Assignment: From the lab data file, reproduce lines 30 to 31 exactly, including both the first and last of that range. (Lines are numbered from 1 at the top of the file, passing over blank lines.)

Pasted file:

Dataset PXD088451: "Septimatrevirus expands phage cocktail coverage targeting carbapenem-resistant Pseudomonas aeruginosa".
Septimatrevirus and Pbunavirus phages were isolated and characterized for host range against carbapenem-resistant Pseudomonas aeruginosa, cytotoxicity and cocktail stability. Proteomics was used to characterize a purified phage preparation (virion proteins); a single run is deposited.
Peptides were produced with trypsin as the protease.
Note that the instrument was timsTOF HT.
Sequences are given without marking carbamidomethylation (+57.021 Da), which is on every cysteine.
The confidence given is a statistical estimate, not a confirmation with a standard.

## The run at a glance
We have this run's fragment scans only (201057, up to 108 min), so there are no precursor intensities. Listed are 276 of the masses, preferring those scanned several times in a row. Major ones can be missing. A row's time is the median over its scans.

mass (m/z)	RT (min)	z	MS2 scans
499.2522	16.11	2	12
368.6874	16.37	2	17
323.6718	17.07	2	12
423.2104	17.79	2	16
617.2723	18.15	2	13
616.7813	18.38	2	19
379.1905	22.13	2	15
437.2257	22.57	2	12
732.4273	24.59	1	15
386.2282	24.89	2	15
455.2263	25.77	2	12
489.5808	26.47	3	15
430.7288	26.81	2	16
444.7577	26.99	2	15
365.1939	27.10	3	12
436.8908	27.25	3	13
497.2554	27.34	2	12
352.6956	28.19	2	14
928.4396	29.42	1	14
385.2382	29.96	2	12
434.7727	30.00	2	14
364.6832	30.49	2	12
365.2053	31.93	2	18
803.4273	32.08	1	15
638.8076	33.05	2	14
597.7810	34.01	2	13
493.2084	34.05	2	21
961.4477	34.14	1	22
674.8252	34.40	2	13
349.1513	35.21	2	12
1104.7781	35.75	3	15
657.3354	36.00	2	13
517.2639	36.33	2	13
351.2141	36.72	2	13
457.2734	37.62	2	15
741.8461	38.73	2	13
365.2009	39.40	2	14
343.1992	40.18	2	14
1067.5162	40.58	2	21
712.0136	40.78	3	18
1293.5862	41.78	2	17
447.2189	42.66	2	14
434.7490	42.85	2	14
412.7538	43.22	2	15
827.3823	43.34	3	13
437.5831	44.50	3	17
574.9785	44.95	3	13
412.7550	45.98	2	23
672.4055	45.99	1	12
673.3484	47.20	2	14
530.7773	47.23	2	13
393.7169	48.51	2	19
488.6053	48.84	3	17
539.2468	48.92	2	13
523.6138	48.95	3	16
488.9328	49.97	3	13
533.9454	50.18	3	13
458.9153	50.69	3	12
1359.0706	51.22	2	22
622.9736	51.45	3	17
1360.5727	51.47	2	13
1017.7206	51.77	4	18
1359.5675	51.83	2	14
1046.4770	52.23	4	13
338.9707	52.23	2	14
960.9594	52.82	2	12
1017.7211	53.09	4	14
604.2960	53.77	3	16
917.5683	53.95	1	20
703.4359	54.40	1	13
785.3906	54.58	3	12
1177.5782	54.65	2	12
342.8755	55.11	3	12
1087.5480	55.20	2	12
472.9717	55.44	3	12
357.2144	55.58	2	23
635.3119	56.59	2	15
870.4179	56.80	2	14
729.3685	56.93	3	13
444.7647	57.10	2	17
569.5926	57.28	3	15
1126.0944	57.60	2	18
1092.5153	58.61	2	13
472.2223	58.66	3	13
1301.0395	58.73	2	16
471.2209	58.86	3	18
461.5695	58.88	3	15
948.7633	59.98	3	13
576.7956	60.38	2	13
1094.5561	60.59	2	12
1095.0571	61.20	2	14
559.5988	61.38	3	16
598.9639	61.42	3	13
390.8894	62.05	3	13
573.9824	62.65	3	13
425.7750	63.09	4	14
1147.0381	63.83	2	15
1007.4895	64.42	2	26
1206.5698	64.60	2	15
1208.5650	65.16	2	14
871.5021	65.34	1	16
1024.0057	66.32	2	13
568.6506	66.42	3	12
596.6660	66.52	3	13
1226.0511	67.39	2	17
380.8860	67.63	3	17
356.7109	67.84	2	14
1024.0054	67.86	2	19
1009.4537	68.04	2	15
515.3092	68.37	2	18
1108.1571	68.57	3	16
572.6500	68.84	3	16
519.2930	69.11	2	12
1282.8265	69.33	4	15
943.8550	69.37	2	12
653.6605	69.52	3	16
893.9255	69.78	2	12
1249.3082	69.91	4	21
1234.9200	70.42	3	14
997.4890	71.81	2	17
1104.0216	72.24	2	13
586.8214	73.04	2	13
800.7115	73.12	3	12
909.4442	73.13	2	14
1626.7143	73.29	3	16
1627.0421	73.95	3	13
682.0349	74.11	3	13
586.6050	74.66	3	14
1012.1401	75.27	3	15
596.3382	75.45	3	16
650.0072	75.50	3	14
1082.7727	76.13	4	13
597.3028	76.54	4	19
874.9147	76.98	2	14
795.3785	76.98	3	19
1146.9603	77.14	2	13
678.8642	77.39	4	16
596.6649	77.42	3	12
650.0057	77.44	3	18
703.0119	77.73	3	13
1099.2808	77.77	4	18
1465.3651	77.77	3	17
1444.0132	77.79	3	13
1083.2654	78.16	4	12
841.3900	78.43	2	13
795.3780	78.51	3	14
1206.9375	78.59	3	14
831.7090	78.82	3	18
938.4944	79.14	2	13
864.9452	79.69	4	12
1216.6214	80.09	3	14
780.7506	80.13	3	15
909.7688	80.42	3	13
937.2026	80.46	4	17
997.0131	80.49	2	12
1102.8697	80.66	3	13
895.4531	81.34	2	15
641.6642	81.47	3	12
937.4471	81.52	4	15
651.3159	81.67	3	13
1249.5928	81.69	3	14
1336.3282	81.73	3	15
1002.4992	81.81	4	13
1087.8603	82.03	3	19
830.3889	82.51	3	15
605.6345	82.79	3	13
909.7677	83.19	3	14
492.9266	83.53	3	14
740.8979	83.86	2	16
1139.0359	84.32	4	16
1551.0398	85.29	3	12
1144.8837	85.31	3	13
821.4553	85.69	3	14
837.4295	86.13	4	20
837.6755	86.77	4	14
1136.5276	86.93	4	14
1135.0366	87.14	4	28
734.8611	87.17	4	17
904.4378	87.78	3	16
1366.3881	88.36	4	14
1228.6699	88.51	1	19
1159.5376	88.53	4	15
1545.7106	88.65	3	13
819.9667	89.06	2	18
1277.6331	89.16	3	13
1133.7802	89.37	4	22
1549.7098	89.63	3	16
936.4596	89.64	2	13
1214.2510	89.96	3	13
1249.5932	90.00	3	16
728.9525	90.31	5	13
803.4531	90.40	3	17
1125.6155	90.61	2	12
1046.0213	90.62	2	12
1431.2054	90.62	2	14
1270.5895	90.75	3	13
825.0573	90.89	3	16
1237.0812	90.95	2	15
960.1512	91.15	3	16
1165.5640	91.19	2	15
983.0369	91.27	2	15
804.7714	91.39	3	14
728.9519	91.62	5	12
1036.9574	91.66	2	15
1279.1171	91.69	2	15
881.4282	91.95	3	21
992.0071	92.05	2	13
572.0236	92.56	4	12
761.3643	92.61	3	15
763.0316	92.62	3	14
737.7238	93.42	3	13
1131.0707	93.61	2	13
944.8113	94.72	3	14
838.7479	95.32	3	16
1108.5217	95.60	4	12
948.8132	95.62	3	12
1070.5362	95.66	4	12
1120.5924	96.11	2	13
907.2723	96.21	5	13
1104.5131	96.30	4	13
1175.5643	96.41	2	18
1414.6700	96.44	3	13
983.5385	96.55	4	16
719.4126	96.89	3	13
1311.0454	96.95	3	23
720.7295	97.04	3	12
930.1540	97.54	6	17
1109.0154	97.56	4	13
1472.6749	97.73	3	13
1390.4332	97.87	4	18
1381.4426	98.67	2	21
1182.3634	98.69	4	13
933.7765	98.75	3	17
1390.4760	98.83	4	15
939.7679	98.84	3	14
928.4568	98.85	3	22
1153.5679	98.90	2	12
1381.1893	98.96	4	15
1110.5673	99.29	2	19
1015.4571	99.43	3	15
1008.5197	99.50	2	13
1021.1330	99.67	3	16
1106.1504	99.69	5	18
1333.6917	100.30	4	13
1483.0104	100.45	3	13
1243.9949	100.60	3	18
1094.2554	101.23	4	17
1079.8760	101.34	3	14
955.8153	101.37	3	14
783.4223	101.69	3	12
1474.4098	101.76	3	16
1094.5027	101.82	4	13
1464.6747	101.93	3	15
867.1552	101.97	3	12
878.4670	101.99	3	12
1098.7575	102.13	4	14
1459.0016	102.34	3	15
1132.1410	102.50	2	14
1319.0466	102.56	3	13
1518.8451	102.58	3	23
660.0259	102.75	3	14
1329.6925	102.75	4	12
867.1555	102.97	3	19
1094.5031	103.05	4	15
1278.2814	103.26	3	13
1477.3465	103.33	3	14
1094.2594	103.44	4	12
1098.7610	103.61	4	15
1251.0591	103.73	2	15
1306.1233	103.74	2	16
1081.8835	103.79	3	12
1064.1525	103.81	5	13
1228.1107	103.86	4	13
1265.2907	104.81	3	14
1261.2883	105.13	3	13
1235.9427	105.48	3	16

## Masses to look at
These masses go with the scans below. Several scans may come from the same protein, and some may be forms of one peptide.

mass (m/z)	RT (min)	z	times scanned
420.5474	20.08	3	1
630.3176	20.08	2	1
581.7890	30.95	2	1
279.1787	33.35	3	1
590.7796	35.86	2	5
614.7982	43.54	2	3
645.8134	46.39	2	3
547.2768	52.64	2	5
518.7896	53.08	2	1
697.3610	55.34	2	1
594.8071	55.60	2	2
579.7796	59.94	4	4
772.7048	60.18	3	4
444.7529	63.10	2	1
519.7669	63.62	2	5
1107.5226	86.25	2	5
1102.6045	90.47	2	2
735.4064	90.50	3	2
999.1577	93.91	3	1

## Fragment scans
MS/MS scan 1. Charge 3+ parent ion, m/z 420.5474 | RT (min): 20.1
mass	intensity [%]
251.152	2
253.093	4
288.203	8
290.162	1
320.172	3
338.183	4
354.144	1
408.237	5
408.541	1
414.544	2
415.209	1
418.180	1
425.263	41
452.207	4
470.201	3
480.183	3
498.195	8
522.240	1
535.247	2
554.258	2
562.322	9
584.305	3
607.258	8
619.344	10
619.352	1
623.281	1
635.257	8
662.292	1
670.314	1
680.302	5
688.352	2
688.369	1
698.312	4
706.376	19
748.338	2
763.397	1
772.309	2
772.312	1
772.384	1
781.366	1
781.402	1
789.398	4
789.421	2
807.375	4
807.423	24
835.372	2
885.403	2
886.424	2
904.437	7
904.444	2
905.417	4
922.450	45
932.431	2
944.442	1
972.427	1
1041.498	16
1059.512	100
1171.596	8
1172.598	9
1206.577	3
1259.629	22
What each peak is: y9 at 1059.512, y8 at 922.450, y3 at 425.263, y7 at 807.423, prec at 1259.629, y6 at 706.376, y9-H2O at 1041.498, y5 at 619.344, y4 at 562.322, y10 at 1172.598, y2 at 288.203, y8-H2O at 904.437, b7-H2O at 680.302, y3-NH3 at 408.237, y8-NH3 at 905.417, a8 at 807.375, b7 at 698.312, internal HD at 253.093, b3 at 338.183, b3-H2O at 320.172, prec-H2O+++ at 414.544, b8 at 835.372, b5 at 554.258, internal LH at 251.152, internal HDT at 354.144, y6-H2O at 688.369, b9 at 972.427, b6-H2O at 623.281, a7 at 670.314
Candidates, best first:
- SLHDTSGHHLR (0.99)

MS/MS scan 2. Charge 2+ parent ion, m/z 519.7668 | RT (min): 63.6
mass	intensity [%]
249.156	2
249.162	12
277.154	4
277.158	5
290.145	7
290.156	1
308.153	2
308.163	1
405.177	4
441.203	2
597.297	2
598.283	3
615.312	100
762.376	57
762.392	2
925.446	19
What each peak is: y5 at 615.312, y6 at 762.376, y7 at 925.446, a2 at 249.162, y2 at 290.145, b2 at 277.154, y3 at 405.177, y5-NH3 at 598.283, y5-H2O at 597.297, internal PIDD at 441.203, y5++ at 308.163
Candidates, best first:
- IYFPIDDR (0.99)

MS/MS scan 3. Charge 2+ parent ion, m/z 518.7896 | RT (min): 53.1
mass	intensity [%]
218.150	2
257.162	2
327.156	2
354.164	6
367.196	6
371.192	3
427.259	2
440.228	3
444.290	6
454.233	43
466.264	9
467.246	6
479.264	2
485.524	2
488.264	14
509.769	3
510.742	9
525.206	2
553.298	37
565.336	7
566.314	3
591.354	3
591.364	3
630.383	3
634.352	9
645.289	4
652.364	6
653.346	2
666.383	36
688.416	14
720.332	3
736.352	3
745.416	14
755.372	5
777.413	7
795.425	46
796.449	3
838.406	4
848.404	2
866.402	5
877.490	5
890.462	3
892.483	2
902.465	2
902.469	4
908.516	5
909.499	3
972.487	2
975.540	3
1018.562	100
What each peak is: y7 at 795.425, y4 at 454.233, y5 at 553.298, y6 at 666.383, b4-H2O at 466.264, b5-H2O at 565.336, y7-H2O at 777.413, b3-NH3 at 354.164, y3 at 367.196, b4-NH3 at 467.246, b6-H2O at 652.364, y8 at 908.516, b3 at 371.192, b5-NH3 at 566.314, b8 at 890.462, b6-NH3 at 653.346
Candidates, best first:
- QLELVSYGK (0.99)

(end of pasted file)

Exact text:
434.7727	30.00	2	14
364.6832	30.49	2	12